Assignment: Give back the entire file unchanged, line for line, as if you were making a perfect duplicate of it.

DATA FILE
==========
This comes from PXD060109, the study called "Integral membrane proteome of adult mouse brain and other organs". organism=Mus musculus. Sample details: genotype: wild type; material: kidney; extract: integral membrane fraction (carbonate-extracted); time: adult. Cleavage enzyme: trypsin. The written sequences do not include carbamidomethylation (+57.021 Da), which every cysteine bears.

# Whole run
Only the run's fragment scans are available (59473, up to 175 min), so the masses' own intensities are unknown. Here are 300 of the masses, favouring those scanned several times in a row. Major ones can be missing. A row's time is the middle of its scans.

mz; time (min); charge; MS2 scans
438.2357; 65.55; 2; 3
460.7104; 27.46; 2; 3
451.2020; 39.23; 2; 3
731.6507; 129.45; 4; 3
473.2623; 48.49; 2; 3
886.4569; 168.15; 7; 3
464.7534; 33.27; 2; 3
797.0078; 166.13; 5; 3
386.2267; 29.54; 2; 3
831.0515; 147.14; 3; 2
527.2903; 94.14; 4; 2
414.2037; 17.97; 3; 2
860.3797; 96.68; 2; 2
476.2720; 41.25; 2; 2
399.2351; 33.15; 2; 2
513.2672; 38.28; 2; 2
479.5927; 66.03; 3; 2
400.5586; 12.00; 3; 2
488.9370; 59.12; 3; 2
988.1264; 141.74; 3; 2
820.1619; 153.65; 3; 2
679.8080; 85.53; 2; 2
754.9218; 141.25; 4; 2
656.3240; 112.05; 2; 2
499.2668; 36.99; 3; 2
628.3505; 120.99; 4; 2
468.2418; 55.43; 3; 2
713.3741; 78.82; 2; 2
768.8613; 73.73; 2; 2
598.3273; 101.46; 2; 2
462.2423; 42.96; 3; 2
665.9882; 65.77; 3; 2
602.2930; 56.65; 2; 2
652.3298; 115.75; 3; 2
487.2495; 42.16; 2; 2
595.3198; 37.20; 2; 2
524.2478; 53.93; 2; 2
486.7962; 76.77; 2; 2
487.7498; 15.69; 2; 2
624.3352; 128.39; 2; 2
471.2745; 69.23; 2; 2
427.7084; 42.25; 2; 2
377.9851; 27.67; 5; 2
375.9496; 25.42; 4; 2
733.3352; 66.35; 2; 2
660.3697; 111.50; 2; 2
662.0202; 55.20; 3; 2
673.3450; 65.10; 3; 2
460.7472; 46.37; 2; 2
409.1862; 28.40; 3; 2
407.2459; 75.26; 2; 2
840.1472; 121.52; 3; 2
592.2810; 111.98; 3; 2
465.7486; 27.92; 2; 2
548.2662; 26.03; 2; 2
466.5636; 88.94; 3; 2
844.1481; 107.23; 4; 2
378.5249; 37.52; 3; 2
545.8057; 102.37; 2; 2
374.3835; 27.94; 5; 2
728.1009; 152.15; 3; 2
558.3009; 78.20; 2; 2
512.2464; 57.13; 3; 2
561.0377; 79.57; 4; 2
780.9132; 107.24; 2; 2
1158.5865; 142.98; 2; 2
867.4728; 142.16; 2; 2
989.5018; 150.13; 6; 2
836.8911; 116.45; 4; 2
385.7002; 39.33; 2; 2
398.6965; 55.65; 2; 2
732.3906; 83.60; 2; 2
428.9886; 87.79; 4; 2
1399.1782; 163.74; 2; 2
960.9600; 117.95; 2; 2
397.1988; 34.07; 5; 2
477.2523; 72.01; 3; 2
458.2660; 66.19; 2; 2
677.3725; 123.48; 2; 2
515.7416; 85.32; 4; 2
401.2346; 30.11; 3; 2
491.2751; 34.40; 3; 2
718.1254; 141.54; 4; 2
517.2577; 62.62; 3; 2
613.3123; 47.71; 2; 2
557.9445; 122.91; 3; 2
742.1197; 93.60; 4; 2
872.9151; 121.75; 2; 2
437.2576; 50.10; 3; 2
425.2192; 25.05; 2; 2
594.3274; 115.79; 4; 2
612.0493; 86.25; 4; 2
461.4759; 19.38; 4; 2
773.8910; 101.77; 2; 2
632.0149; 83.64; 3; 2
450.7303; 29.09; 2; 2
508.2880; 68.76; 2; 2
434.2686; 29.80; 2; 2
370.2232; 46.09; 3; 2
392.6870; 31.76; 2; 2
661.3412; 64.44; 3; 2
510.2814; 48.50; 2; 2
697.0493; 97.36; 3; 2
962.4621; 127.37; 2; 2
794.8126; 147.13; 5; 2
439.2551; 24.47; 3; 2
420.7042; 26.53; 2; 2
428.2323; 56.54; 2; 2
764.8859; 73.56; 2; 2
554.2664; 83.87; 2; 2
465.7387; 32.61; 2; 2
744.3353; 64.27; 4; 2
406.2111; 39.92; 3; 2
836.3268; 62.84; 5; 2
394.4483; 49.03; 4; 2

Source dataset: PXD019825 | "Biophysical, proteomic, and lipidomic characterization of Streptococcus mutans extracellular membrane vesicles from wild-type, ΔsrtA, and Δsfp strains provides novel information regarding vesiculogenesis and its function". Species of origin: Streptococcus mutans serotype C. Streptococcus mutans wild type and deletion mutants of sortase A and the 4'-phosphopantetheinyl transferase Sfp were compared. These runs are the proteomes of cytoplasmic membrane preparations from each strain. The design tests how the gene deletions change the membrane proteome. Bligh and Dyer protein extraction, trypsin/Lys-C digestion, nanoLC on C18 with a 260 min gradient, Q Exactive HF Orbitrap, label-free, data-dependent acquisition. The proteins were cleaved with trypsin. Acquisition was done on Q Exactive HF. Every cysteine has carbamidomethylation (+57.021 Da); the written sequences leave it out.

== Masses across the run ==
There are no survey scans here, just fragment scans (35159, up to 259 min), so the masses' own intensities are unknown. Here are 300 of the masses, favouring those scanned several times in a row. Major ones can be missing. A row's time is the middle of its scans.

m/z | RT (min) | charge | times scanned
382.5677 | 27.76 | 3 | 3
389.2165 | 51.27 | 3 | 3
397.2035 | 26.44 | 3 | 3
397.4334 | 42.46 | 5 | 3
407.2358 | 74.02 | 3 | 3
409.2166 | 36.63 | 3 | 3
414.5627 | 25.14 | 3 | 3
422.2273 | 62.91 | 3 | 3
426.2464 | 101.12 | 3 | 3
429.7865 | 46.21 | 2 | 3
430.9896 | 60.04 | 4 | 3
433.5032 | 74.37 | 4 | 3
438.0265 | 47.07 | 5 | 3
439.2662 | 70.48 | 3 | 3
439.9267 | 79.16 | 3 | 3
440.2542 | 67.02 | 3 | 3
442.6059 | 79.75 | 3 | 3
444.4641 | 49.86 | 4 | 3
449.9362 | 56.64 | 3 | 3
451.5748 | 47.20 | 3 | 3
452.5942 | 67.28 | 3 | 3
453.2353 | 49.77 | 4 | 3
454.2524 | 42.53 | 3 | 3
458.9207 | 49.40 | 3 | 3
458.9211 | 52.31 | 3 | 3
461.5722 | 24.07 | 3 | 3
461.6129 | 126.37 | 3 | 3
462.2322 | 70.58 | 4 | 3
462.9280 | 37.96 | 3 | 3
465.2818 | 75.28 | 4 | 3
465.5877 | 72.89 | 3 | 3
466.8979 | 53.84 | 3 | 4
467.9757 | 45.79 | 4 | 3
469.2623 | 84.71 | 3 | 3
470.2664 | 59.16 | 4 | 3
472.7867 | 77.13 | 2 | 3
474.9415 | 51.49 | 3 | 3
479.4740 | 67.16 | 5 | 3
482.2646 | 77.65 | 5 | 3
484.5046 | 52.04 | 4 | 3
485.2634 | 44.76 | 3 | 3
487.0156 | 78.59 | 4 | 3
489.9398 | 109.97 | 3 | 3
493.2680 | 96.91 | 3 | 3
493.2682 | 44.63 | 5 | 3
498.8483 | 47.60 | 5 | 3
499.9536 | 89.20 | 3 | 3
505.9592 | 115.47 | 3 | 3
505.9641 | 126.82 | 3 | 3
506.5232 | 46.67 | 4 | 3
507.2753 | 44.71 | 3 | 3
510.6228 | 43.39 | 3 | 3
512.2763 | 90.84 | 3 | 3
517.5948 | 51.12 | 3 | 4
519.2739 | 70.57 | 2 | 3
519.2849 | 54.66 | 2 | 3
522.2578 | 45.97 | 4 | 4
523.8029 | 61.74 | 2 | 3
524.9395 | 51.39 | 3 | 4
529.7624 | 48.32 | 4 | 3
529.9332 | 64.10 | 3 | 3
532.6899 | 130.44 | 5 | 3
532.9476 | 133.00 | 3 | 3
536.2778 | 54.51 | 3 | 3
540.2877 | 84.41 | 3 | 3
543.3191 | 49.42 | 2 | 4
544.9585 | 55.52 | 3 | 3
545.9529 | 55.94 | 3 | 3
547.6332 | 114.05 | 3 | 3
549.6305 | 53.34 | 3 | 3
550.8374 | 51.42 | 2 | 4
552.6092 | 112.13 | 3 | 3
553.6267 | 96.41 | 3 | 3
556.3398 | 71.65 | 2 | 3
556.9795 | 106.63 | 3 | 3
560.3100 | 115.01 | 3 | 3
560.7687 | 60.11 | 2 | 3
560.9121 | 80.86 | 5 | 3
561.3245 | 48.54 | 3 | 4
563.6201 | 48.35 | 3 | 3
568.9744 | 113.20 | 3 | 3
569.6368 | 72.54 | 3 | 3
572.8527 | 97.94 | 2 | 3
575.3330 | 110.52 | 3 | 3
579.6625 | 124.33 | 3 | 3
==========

This comes from PXD060109, the study called "Integral membrane proteome of adult mouse brain and other organs". organism=Mus musculus. Sample details: genotype: wild type; material: kidney; extract: integral membrane fraction (carbonate-extracted); time: adult. Cleavage enzyme: trypsin. The written sequences do not include carbamidomethylation (+57.021 Da), which every cysteine bears.

# Whole run
Only the run's fragment scans are available (59473, up to 175 min), so the masses' own intensities are unknown. Here are 300 of the masses, favouring those scanned several times in a row. Major ones can be missing. A row's time is the middle of its scans.

mz; time (min); charge; MS2 scans
438.2357; 65.55; 2; 3
460.7104; 27.46; 2; 3
451.2020; 39.23; 2; 3
731.6507; 129.45; 4; 3
473.2623; 48.49; 2; 3
886.4569; 168.15; 7; 3
464.7534; 33.27; 2; 3
797.0078; 166.13; 5; 3
386.2267; 29.54; 2; 3
831.0515; 147.14; 3; 2
527.2903; 94.14; 4; 2
414.2037; 17.97; 3; 2
860.3797; 96.68; 2; 2
476.2720; 41.25; 2; 2
399.2351; 33.15; 2; 2
513.2672; 38.28; 2; 2
479.5927; 66.03; 3; 2
400.5586; 12.00; 3; 2
488.9370; 59.12; 3; 2
988.1264; 141.74; 3; 2
820.1619; 153.65; 3; 2
679.8080; 85.53; 2; 2
754.9218; 141.25; 4; 2
656.3240; 112.05; 2; 2
499.2668; 36.99; 3; 2
628.3505; 120.99; 4; 2
468.2418; 55.43; 3; 2
713.3741; 78.82; 2; 2
768.8613; 73.73; 2; 2
598.3273; 101.46; 2; 2
462.2423; 42.96; 3; 2
665.9882; 65.77; 3; 2
602.2930; 56.65; 2; 2
652.3298; 115.75; 3; 2
487.2495; 42.16; 2; 2
595.3198; 37.20; 2; 2
524.2478; 53.93; 2; 2
486.7962; 76.77; 2; 2
487.7498; 15.69; 2; 2
624.3352; 128.39; 2; 2
471.2745; 69.23; 2; 2
427.7084; 42.25; 2; 2
377.9851; 27.67; 5; 2
375.9496; 25.42; 4; 2
733.3352; 66.35; 2; 2
660.3697; 111.50; 2; 2
662.0202; 55.20; 3; 2
673.3450; 65.10; 3; 2
460.7472; 46.37; 2; 2
409.1862; 28.40; 3; 2
407.2459; 75.26; 2; 2
840.1472; 121.52; 3; 2
592.2810; 111.98; 3; 2
465.7486; 27.92; 2; 2
548.2662; 26.03; 2; 2
466.5636; 88.94; 3; 2
844.1481; 107.23; 4; 2
378.5249; 37.52; 3; 2
545.8057; 102.37; 2; 2
374.3835; 27.94; 5; 2
728.1009; 152.15; 3; 2
558.3009; 78.20; 2; 2
512.2464; 57.13; 3; 2
561.0377; 79.57; 4; 2
780.9132; 107.24; 2; 2
1158.5865; 142.98; 2; 2
867.4728; 142.16; 2; 2
989.5018; 150.13; 6; 2
836.8911; 116.45; 4; 2
385.7002; 39.33; 2; 2
398.6965; 55.65; 2; 2
732.3906; 83.60; 2; 2
428.9886; 87.79; 4; 2
1399.1782; 163.74; 2; 2
960.9600; 117.95; 2; 2
397.1988; 34.07; 5; 2
477.2523; 72.01; 3; 2
458.2660; 66.19; 2; 2
677.3725; 123.48; 2; 2
515.7416; 85.32; 4; 2
401.2346; 30.11; 3; 2
491.2751; 34.40; 3; 2
718.1254; 141.54; 4; 2
517.2577; 62.62; 3; 2
613.3123; 47.71; 2; 2
557.9445; 122.91; 3; 2
742.1197; 93.60; 4; 2
872.9151; 121.75; 2; 2
437.2576; 50.10; 3; 2
425.2192; 25.05; 2; 2
594.3274; 115.79; 4; 2
612.0493; 86.25; 4; 2
461.4759; 19.38; 4; 2
773.8910; 101.77; 2; 2
632.0149; 83.64; 3; 2
450.7303; 29.09; 2; 2
508.2880; 68.76; 2; 2
434.2686; 29.80; 2; 2
370.2232; 46.09; 3; 2
392.6870; 31.76; 2; 2
661.3412; 64.44; 3; 2
510.2814; 48.50; 2; 2
697.0493; 97.36; 3; 2
962.4621; 127.37; 2; 2
794.8126; 147.13; 5; 2
439.2551; 24.47; 3; 2
420.7042; 26.53; 2; 2
428.2323; 56.54; 2; 2
764.8859; 73.56; 2; 2
554.2664; 83.87; 2; 2
465.7387; 32.61; 2; 2
744.3353; 64.27; 4; 2
406.2111; 39.92; 3; 2
836.3268; 62.84; 5; 2
394.4483; 49.03; 4; 2

Source dataset: PXD019825 | "Biophysical, proteomic, and lipidomic characterization of Streptococcus mutans extracellular membrane vesicles from wild-type, ΔsrtA, and Δsfp strains provides novel information regarding vesiculogenesis and its function". Species of origin: Streptococcus mutans serotype C. Streptococcus mutans wild type and deletion mutants of sortase A and the 4'-phosphopantetheinyl transferase Sfp were compared. These runs are the proteomes of cytoplasmic membrane preparations from each strain. The design tests how the gene deletions change the membrane proteome. Bligh and Dyer protein extraction, trypsin/Lys-C digestion, nanoLC on C18 with a 260 min gradient, Q Exactive HF Orbitrap, label-free, data-dependent acquisition. The proteins were cleaved with trypsin. Acquisition was done on Q Exactive HF. Every cysteine has carbamidomethylation (+57.021 Da); the written sequences leave it out.

== Masses across the run ==
There are no survey scans here, just fragment scans (35159, up to 259 min), so the masses' own intensities are unknown. Here are 300 of the masses, favouring those scanned several times in a row. Major ones can be missing. A row's time is the middle of its scans.

m/z | RT (min) | charge | times scanned
382.5677 | 27.76 | 3 | 3
389.2165 | 51.27 | 3 | 3
397.2035 | 26.44 | 3 | 3
397.4334 | 42.46 | 5 | 3
407.2358 | 74.02 | 3 | 3
409.2166 | 36.63 | 3 | 3
414.5627 | 25.14 | 3 | 3
422.2273 | 62.91 | 3 | 3
426.2464 | 101.12 | 3 | 3
429.7865 | 46.21 | 2 | 3
430.9896 | 60.04 | 4 | 3
433.5032 | 74.37 | 4 | 3
438.0265 | 47.07 | 5 | 3
439.2662 | 70.48 | 3 | 3
439.9267 | 79.16 | 3 | 3
440.2542 | 67.02 | 3 | 3
442.6059 | 79.75 | 3 | 3
444.4641 | 49.86 | 4 | 3
449.9362 | 56.64 | 3 | 3
451.5748 | 47.20 | 3 | 3
452.5942 | 67.28 | 3 | 3
453.2353 | 49.77 | 4 | 3
454.2524 | 42.53 | 3 | 3
458.9207 | 49.40 | 3 | 3
458.9211 | 52.31 | 3 | 3
461.5722 | 24.07 | 3 | 3
461.6129 | 126.37 | 3 | 3
462.2322 | 70.58 | 4 | 3
462.9280 | 37.96 | 3 | 3
465.2818 | 75.28 | 4 | 3
465.5877 | 72.89 | 3 | 3
466.8979 | 53.84 | 3 | 4
467.9757 | 45.79 | 4 | 3
469.2623 | 84.71 | 3 | 3
470.2664 | 59.16 | 4 | 3
472.7867 | 77.13 | 2 | 3
474.9415 | 51.49 | 3 | 3
479.4740 | 67.16 | 5 | 3
482.2646 | 77.65 | 5 | 3
484.5046 | 52.04 | 4 | 3
485.2634 | 44.76 | 3 | 3
487.0156 | 78.59 | 4 | 3
489.9398 | 109.97 | 3 | 3
493.2680 | 96.91 | 3 | 3
493.2682 | 44.63 | 5 | 3
498.8483 | 47.60 | 5 | 3
499.9536 | 89.20 | 3 | 3
505.9592 | 115.47 | 3 | 3
505.9641 | 126.82 | 3 | 3
506.5232 | 46.67 | 4 | 3
507.2753 | 44.71 | 3 | 3
510.6228 | 43.39 | 3 | 3
512.2763 | 90.84 | 3 | 3
517.5948 | 51.12 | 3 | 4
519.2739 | 70.57 | 2 | 3
519.2849 | 54.66 | 2 | 3
522.2578 | 45.97 | 4 | 4
523.8029 | 61.74 | 2 | 3
524.9395 | 51.39 | 3 | 4
529.7624 | 48.32 | 4 | 3
529.9332 | 64.10 | 3 | 3
532.6899 | 130.44 | 5 | 3
532.9476 | 133.00 | 3 | 3
536.2778 | 54.51 | 3 | 3
540.2877 | 84.41 | 3 | 3
543.3191 | 49.42 | 2 | 4
544.9585 | 55.52 | 3 | 3
545.9529 | 55.94 | 3 | 3
547.6332 | 114.05 | 3 | 3
549.6305 | 53.34 | 3 | 3
550.8374 | 51.42 | 2 | 4
552.6092 | 112.13 | 3 | 3
553.6267 | 96.41 | 3 | 3
556.3398 | 71.65 | 2 | 3
556.9795 | 106.63 | 3 | 3
560.3100 | 115.01 | 3 | 3
560.7687 | 60.11 | 2 | 3
560.9121 | 80.86 | 5 | 3
561.3245 | 48.54 | 3 | 4
563.6201 | 48.35 | 3 | 3
568.9744 | 113.20 | 3 | 3
569.6368 | 72.54 | 3 | 3
572.8527 | 97.94 | 2 | 3
575.3330 | 110.52 | 3 | 3
579.6625 | 124.33 | 3 | 3